Nikolay Kondratyev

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Nikolay Kondratyev (1832-1887)

Lawyer and friend of Tchaikovsky (b. 1832; d. 3 October 1887 at Aachen), born Nikolay Dmitriyevich Kondratyev (Николай Дмитриевич Кондратьев).

Tchaikovsky and Kondratyev

He was first introduced to Tchaikovsky in 1864 at the estate of Prince Aleksey Golitsyn in Trostinets, but became friendly with the composer in 1870, when Kondratyev brought his wife Mariya and daughter Nadezhda (b.1865) to Moscow for the winter. Tchaikovsky was also a frequent visitor to the family's estate at Nizy, near Kharkov, where he worked on his operas The Oprichnik (1870–72) and Vakula the Smith (1874), his Symphony No. 3 (1875), as well as his Guide to the Practical Study of Harmony (1871).

Modest Tchaikovsky, in his biography of the composer, noted how the latter's great friendship with Kondratyev might at first glance have seemed quite improbable, since Kondratyev was very much a man-about-town who moved in high society circles like a fish in water, whereas Tchaikovsky had distanced himself from that world ever since deciding to devote his life to music. However, Kondratyev's irrepressible cheerfulness and joie de vivre appealed to the composer enormously. Tchaikovsky's own optimism would gain fresh strength whenever he visited his friend, who was always happy and satisfied. Even in difficult moments he would invariably expect something to turn up, and in this respect the composer's brother Modest felicitously compared Kondratyev to Stiva Oblonsky in Tolstoy's Anna Karenina[1]. But as Alexander Poznansky has noted, Modest did not give a complete appraisal of Kondratyev's character: "From the [composer's] letters and diaries, however, emerges a different and far more complex relationship. In general, they draw a rather stormy picture of the relations between the two men, leaving little doubt that Kondratyev was a capricious, selfish, and wilful person and extremely difficult to get on with, especially for so sensitive and delicate a companion as Tchaikovsky. And yet, despite the categorical assertions quite often found in his writings, Tchaikovsky continued to take pleasure in Kondratyev's company" [2].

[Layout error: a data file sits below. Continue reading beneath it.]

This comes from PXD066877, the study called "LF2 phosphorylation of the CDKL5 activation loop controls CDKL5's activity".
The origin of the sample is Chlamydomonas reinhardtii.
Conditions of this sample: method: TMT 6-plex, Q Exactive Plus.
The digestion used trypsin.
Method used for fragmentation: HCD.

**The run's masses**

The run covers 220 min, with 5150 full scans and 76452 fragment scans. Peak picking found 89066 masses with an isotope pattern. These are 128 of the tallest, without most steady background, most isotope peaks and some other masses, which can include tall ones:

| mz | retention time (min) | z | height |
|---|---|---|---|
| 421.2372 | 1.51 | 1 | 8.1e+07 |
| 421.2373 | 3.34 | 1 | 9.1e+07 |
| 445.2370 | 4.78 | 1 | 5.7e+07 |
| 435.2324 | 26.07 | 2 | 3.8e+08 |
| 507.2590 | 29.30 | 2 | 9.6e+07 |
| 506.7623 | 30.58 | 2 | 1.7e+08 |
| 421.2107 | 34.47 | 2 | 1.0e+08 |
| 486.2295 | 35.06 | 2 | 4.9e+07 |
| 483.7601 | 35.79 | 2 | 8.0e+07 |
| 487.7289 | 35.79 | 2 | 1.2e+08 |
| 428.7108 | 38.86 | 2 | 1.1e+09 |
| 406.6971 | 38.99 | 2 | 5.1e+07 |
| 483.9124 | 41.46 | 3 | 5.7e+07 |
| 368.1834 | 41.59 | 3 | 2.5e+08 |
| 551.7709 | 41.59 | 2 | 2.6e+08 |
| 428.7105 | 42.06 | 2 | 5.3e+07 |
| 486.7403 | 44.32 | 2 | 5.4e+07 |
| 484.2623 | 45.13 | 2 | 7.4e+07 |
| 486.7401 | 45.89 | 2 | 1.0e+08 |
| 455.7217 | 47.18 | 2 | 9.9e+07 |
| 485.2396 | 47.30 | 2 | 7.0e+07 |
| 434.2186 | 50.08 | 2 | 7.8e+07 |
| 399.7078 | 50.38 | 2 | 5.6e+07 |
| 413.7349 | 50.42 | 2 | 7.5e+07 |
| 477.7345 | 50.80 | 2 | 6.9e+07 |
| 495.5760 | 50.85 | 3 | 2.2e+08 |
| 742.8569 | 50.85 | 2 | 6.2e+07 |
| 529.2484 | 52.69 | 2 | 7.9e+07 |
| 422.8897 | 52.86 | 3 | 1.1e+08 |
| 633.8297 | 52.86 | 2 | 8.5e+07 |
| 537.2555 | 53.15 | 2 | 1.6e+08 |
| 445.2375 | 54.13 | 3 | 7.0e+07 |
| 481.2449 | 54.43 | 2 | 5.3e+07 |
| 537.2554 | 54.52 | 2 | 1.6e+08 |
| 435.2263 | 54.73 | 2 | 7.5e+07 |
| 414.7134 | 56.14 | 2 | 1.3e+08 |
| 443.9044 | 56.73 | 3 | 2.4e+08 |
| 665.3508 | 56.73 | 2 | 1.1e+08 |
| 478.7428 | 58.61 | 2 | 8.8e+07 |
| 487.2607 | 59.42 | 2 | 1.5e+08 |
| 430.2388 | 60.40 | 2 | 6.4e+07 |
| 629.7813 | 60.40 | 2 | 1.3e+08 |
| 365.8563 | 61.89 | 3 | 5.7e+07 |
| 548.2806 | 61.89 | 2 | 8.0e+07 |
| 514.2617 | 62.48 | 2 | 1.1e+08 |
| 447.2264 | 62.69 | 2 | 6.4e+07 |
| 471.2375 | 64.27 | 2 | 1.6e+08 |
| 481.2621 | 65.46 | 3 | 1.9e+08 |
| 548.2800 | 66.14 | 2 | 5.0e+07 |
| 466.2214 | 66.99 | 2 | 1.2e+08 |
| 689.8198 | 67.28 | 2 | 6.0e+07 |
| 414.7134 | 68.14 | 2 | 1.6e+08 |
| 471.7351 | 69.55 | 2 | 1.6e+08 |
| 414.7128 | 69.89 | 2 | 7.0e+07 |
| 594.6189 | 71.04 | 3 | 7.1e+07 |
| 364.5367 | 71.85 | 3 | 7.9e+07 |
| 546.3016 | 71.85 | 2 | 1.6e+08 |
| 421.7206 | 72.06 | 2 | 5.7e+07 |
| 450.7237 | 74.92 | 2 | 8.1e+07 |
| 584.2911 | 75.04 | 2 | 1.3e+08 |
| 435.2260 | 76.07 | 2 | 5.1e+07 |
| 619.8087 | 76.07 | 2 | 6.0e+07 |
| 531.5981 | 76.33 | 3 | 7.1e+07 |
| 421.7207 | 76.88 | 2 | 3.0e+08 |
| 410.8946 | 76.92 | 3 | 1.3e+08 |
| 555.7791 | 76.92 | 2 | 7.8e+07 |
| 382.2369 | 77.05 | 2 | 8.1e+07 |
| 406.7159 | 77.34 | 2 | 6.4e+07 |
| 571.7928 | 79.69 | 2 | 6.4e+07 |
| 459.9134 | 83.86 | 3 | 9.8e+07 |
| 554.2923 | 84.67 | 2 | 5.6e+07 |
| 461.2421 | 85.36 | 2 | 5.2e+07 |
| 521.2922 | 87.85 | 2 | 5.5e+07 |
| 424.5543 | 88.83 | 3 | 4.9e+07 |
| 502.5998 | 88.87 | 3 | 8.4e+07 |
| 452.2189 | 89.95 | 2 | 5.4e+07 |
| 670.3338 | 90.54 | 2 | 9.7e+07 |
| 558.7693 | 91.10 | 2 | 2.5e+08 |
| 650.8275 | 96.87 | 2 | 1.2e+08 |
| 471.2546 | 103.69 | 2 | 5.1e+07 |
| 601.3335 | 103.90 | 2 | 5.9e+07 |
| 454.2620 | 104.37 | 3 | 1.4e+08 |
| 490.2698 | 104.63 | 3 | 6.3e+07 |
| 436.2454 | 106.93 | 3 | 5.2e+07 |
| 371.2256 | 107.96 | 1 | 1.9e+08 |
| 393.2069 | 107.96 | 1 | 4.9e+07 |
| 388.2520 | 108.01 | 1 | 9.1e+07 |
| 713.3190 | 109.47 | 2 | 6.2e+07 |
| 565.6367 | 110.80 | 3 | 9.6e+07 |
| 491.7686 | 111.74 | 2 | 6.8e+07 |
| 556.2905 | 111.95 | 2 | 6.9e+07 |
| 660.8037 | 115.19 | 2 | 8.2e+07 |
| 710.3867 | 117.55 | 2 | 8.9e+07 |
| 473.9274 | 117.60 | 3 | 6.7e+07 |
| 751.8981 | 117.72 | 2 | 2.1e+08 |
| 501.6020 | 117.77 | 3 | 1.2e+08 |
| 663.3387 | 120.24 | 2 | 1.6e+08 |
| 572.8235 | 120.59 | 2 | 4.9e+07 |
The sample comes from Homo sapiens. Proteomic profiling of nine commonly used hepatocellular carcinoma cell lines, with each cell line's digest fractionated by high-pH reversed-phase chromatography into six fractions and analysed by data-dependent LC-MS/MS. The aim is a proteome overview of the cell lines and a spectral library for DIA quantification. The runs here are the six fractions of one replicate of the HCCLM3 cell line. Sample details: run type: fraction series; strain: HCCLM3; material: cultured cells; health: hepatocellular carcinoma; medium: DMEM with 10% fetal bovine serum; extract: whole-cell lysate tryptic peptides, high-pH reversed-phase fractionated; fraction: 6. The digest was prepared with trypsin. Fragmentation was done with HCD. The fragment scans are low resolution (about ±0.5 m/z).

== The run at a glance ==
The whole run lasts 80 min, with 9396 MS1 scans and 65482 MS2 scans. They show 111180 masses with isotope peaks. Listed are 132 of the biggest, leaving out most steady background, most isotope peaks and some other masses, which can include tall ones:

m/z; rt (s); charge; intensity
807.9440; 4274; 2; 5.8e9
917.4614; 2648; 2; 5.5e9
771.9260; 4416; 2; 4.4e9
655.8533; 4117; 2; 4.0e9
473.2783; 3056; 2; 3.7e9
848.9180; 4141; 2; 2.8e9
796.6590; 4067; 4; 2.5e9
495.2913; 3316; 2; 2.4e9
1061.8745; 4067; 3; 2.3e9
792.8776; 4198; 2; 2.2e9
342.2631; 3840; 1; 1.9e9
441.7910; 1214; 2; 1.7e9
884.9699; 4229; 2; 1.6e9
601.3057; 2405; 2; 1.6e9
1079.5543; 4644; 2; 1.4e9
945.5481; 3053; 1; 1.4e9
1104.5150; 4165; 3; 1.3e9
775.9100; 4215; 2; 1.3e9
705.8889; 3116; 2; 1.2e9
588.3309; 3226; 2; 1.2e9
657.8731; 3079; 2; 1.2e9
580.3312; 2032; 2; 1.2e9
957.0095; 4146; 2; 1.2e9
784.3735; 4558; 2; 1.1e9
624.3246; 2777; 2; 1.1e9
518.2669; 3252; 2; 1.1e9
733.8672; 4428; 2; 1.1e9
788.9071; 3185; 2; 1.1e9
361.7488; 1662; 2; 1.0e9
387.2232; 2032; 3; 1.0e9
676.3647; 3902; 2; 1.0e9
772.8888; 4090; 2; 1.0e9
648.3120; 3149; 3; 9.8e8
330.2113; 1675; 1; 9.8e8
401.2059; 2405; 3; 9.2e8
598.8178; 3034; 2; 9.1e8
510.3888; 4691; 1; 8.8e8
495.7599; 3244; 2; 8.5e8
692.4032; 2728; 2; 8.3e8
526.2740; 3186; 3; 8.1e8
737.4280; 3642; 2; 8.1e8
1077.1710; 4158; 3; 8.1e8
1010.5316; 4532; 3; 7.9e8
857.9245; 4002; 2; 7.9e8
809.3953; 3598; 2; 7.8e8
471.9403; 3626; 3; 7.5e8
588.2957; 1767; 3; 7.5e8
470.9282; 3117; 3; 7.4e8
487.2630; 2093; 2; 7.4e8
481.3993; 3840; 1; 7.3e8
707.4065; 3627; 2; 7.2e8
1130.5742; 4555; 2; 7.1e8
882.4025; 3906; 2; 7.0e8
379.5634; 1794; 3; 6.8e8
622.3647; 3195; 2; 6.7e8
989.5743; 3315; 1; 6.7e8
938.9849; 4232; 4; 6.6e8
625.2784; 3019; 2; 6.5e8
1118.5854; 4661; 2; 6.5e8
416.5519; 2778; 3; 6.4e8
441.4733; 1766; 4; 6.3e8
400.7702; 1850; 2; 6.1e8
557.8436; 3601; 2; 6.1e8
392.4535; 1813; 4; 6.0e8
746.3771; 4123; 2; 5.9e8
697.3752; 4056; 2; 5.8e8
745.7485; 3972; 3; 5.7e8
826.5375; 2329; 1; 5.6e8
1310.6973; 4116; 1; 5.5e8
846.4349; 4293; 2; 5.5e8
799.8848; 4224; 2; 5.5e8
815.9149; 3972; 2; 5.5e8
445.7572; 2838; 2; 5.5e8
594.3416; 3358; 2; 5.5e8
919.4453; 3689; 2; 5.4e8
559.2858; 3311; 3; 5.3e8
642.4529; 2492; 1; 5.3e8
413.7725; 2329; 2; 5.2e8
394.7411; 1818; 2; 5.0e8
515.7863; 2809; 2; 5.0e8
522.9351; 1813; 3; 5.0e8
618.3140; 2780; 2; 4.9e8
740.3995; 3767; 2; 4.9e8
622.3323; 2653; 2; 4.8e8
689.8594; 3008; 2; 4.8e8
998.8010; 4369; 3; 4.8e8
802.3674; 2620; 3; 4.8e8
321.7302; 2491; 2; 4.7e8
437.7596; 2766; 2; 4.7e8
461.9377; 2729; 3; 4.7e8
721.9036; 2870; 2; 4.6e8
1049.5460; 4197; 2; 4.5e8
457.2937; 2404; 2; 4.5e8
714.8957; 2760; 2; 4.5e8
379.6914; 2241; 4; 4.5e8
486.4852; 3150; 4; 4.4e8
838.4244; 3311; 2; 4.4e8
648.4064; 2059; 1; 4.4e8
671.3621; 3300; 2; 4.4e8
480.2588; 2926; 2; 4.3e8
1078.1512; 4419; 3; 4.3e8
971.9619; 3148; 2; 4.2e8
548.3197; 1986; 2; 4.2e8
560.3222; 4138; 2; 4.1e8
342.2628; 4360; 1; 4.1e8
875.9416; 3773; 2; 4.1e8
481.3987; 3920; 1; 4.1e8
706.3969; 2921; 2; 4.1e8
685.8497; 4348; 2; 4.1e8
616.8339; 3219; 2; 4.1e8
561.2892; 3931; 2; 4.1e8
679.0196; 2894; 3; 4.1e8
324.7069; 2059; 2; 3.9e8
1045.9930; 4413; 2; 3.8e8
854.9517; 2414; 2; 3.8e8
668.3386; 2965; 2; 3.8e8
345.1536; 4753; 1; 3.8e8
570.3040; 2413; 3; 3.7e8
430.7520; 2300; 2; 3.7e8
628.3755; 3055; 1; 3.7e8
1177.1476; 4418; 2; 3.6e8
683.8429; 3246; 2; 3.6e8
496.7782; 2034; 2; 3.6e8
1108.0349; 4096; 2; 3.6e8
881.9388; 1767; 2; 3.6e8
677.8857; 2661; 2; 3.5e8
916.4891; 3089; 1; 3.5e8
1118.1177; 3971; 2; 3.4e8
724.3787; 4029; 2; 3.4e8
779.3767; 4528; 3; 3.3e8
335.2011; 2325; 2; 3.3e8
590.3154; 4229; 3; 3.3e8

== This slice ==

Kondratyev was in the habit of spending his money without thinking twice and in the winter of 1881–82 he went with his wife and daughter to Italy, in order to accompany Tchaikovsky, Modest, and the latter's pupil Nikolay Konradi on their sight-seeing tours of Rome, Naples, Sorrento, Pompeii, and Florence. Although in the 1880s the Kondratyevs no longer spent their summers at Nizy, since they had moved to Saint Petersburg for the sake of Nadezhda's education, Tchaikovsky would still visit them frequently whenever he stopped by at the imperial capital. In the summer of 1886, though, Kondratyev and his family rented a dacha at Maydanovo, near Tchaikovsky's house, greatly to the latter's delight. From Kondratyev's library he was able to borrow several volumes of Tolstoy's works that summer, leading to some fascinating diary entries about his favourite writer (see the entry on Lev Tolstoy for more details).